I accept that Katzen used force to enter the house, as stated by Plaatjies – but then, this was reasonable as the dwelling belonged to him. Moreover, the fact that he had forced open the door does not by implication mean that he started the fight. He also most probably did not enter the house with a knife in his hand, which would have showed intent on his part to start a fight (the knife he used came from Katzen’s kitchen).

Based on the transcript, I believe that the journalist accurately reflected Koorts’s testimony regarding who had started the fight.

Granted, it could be argued that if Katzen had not tried to grab Koorts, things might have turned out differently. But that, in fact, is mere speculation. All I have to go on, is Koorts’s evidence.

What was omitted

After reporting Koorts’s testimony that it had been Makier who had started the fight, it was also important to record the apparent reason for this – it was not because he sought to pick a fight, but rather because he wanted to protect and defend his lover.

The importance of this evidence, I believe, is self-evident.

I have no reason to believe that the omission of this part of Koorts’s testimony was done with any malicious intent or agenda – or “intentionally”, as Plaatjies puts it. Still, it represents a material omission which needs to be rectified.

Postscript: Complainant’s standing

Marais questions Plaatjies’s standing as a complainant to this office. For the record: As the deceased was Plaatjies’s brother, he has a direct personal interest in the story. Such interest is provided for in Section 1.1 of the Complaints Procedures – which is why I have decided to entertain his complaint.


What was reported

This part of the complaint is dismissed.

What was omitted

The neglect to report Koorts’s testimony that Makier tried to stop Katzen from grabbing her (thereby omitting the apparent reason for him to have started the fight – his concern for his lover, and his subsequent attempt to protect her) was in breach of Section 1.2 of the Press Code which states, “News shall be presented in context and in a balanced manner, without any intentional or negligent departure from the facts whether by … material omissions …”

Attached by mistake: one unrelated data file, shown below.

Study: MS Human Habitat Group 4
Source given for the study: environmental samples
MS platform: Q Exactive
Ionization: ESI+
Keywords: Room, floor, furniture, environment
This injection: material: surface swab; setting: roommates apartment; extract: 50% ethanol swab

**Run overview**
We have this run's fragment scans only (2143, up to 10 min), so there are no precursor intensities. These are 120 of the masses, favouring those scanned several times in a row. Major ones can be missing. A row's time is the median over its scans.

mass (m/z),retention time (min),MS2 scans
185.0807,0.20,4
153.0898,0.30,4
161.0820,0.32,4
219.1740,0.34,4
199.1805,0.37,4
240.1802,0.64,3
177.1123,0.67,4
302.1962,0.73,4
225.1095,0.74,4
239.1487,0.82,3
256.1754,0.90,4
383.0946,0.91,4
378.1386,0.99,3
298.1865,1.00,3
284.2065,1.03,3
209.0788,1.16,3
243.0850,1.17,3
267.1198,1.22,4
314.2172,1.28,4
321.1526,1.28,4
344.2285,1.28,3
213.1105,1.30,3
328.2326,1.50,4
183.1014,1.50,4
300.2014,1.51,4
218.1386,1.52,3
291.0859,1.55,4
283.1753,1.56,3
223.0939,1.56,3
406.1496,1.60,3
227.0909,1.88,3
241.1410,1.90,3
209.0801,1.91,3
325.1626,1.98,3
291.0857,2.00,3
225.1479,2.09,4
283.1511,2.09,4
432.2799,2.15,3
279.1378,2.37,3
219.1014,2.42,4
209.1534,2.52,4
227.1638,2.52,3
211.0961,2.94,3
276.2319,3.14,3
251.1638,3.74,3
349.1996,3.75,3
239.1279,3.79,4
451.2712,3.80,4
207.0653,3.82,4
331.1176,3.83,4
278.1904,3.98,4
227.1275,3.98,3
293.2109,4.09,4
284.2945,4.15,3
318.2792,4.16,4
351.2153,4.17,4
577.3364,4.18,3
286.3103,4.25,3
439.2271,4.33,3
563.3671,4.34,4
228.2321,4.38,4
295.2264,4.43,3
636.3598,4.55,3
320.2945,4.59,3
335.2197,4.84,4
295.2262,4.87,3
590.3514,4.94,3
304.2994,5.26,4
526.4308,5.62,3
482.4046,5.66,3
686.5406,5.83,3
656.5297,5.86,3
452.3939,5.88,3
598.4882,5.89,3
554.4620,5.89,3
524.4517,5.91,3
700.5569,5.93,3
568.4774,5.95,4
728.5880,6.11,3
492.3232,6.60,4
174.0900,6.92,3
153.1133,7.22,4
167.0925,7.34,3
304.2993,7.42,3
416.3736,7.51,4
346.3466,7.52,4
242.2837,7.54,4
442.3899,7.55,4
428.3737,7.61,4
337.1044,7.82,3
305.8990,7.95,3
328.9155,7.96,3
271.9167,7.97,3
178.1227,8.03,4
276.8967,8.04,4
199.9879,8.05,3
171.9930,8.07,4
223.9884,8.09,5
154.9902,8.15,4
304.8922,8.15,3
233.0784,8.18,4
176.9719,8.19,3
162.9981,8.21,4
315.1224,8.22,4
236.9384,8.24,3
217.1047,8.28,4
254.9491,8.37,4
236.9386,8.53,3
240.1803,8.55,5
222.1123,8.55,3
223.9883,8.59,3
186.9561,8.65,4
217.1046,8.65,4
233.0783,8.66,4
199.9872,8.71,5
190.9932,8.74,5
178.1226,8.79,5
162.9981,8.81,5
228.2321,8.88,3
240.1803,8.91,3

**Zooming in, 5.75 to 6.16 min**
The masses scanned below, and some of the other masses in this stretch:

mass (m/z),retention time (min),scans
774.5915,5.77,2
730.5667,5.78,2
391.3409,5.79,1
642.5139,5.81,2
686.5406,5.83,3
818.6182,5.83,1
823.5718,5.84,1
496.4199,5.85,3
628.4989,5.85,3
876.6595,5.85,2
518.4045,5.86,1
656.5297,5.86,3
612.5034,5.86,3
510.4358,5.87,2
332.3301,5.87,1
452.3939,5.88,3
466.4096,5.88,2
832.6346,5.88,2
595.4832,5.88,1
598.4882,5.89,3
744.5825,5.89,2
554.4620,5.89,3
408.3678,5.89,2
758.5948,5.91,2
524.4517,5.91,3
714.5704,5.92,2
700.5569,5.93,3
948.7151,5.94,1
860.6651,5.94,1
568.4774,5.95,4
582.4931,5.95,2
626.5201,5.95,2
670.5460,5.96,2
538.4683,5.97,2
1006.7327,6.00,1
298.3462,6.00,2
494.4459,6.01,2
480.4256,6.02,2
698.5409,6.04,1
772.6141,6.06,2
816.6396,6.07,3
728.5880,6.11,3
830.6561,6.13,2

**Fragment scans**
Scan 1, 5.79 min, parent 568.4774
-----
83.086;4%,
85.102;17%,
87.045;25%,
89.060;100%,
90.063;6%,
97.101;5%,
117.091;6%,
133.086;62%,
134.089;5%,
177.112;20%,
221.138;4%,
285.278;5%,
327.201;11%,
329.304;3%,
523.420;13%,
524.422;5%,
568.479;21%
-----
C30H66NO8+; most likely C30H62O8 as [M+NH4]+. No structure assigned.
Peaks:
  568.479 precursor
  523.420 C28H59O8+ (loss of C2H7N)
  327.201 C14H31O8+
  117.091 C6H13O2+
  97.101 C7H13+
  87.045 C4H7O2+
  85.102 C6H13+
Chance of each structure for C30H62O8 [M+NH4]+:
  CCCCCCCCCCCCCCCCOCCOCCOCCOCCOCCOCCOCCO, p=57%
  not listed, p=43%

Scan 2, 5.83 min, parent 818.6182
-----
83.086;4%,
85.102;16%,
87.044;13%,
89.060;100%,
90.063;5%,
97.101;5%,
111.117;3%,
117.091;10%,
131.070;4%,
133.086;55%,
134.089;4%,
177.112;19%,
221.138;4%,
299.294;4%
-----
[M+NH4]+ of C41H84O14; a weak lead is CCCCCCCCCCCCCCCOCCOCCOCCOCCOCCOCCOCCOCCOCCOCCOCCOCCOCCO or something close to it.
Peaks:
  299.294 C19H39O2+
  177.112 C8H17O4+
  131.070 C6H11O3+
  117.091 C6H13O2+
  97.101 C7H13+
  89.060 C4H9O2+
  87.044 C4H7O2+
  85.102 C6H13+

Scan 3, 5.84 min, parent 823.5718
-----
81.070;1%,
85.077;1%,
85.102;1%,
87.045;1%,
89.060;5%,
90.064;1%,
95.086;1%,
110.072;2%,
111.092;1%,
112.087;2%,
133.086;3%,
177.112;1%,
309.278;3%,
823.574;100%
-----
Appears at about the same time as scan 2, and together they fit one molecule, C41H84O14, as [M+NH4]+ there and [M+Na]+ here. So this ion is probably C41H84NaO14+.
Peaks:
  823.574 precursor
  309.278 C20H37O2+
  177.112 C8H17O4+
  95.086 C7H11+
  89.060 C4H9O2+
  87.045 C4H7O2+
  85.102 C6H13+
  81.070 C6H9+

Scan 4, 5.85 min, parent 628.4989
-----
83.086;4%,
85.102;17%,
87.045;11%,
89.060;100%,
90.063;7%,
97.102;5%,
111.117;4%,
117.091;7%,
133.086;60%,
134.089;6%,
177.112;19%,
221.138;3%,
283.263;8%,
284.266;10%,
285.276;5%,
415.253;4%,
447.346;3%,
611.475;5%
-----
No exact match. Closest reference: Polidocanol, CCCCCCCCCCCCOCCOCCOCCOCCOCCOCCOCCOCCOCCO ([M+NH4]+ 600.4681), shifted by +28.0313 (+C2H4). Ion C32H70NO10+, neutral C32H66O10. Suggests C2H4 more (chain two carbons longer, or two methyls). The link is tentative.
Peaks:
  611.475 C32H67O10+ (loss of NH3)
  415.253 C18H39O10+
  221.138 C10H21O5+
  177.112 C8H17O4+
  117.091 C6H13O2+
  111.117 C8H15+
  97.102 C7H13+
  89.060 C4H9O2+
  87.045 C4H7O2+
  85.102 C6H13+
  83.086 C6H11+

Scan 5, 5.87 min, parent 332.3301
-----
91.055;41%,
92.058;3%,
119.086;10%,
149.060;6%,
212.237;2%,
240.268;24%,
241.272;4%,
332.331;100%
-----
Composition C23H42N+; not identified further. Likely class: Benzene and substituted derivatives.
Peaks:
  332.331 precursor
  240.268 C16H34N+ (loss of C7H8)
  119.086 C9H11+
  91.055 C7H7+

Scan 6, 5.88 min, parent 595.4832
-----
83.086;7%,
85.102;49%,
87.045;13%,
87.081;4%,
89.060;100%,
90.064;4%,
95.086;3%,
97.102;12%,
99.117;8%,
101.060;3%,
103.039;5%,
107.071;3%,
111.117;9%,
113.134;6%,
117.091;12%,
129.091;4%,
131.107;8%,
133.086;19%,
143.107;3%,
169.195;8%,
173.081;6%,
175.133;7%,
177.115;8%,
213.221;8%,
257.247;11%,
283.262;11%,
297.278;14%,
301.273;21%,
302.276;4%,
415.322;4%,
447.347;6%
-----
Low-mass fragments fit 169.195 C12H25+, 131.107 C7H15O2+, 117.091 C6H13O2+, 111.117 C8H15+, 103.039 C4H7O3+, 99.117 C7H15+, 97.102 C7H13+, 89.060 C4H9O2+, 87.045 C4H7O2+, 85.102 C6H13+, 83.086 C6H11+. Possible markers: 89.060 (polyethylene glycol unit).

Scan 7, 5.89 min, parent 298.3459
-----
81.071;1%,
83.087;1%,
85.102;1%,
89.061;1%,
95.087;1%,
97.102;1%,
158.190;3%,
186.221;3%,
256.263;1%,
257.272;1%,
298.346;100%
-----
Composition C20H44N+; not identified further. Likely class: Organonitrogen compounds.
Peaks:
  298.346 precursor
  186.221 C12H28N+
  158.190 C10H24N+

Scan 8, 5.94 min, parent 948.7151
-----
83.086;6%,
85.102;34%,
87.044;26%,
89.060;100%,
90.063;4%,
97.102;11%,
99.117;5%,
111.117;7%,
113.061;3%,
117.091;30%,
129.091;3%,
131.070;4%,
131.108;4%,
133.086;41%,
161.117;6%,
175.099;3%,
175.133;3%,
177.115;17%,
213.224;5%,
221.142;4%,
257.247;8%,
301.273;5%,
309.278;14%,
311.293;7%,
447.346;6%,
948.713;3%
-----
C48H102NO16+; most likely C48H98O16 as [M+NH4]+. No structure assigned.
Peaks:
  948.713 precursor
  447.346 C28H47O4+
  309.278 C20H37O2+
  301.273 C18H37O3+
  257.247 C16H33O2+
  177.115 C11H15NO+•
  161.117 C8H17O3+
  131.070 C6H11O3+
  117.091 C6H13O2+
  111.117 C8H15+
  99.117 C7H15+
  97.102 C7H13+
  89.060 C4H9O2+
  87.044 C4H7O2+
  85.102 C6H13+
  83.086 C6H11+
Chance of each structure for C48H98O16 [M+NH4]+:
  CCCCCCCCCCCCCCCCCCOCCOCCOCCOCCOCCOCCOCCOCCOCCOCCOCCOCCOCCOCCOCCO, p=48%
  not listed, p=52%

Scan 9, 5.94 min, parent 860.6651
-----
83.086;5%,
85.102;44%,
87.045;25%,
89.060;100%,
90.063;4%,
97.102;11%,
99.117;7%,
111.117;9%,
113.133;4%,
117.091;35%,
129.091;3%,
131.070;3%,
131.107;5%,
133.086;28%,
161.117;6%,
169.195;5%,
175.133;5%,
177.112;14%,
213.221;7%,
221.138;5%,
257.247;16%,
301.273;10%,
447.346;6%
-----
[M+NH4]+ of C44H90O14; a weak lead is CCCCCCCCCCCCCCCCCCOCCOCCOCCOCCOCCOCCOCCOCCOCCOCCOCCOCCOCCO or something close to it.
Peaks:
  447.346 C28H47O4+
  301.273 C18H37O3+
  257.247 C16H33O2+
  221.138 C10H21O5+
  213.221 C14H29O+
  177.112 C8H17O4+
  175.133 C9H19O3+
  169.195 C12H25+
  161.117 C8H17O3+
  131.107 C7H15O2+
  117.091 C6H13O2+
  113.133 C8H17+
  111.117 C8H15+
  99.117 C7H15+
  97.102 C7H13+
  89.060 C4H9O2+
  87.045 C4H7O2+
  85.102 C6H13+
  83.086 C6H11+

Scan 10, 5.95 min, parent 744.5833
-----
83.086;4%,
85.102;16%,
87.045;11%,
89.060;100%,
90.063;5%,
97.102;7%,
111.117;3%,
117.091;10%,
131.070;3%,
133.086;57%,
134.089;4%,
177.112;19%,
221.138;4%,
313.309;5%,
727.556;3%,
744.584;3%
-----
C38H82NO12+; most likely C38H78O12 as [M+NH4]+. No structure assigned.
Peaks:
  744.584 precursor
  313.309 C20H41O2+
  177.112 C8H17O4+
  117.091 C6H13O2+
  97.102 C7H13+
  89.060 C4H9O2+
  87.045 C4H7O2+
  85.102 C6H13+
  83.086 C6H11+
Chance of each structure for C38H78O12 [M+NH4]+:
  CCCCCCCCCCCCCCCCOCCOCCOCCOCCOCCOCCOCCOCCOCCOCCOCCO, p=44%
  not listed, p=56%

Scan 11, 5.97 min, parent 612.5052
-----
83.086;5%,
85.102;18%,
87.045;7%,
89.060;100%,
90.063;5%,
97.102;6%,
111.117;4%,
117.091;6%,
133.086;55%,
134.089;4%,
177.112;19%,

Seriousness of breaches                                              

Under the headline Hierarchy of sanctions, Section 8 of the Complaints Procedures distinguishes between minor breaches (Tier 1 – minor errors which do not change the thrust of the story), serious breaches (Tier 2), and serious misconduct (Tier 3).                                            

The breach of the Press Code as indicated above is a Tier 2 offence.


Oudtshoorn Courant is directed to apologise to Plaatjies, as Makier’s brother, for omitting to report Koorts’s testimony that Katzen tried to grab her, and that he (Makier) ostensibly reacted in an attempt to protect and defend her.

The newspaper is requested to publish the apology:

·         on the same page as the offending story; and

·         online, if indeed the article was carried there as well (in that case, with a link to the original story).

The text should:

·         be published at the earliest opportunity after the time for an application for leave to appeal has lapsed;

·     refer to the complaint that was lodged with this office;

·     end with the sentence, “Visit for the full finding”;

·     be prepared by the newspaper and be approved by me; and

·     be headlined, using the word “apology” or “apologises”.


The Complaints Procedures lay down that within seven working days of receipt of this decision, either party may apply for leave to appeal to the Chairperson of the SA Press Appeals Panel, Judge Bernard Ngoepe, fully setting out the grounds of appeal. He can be contacted at

Johan Retief

Press Ombud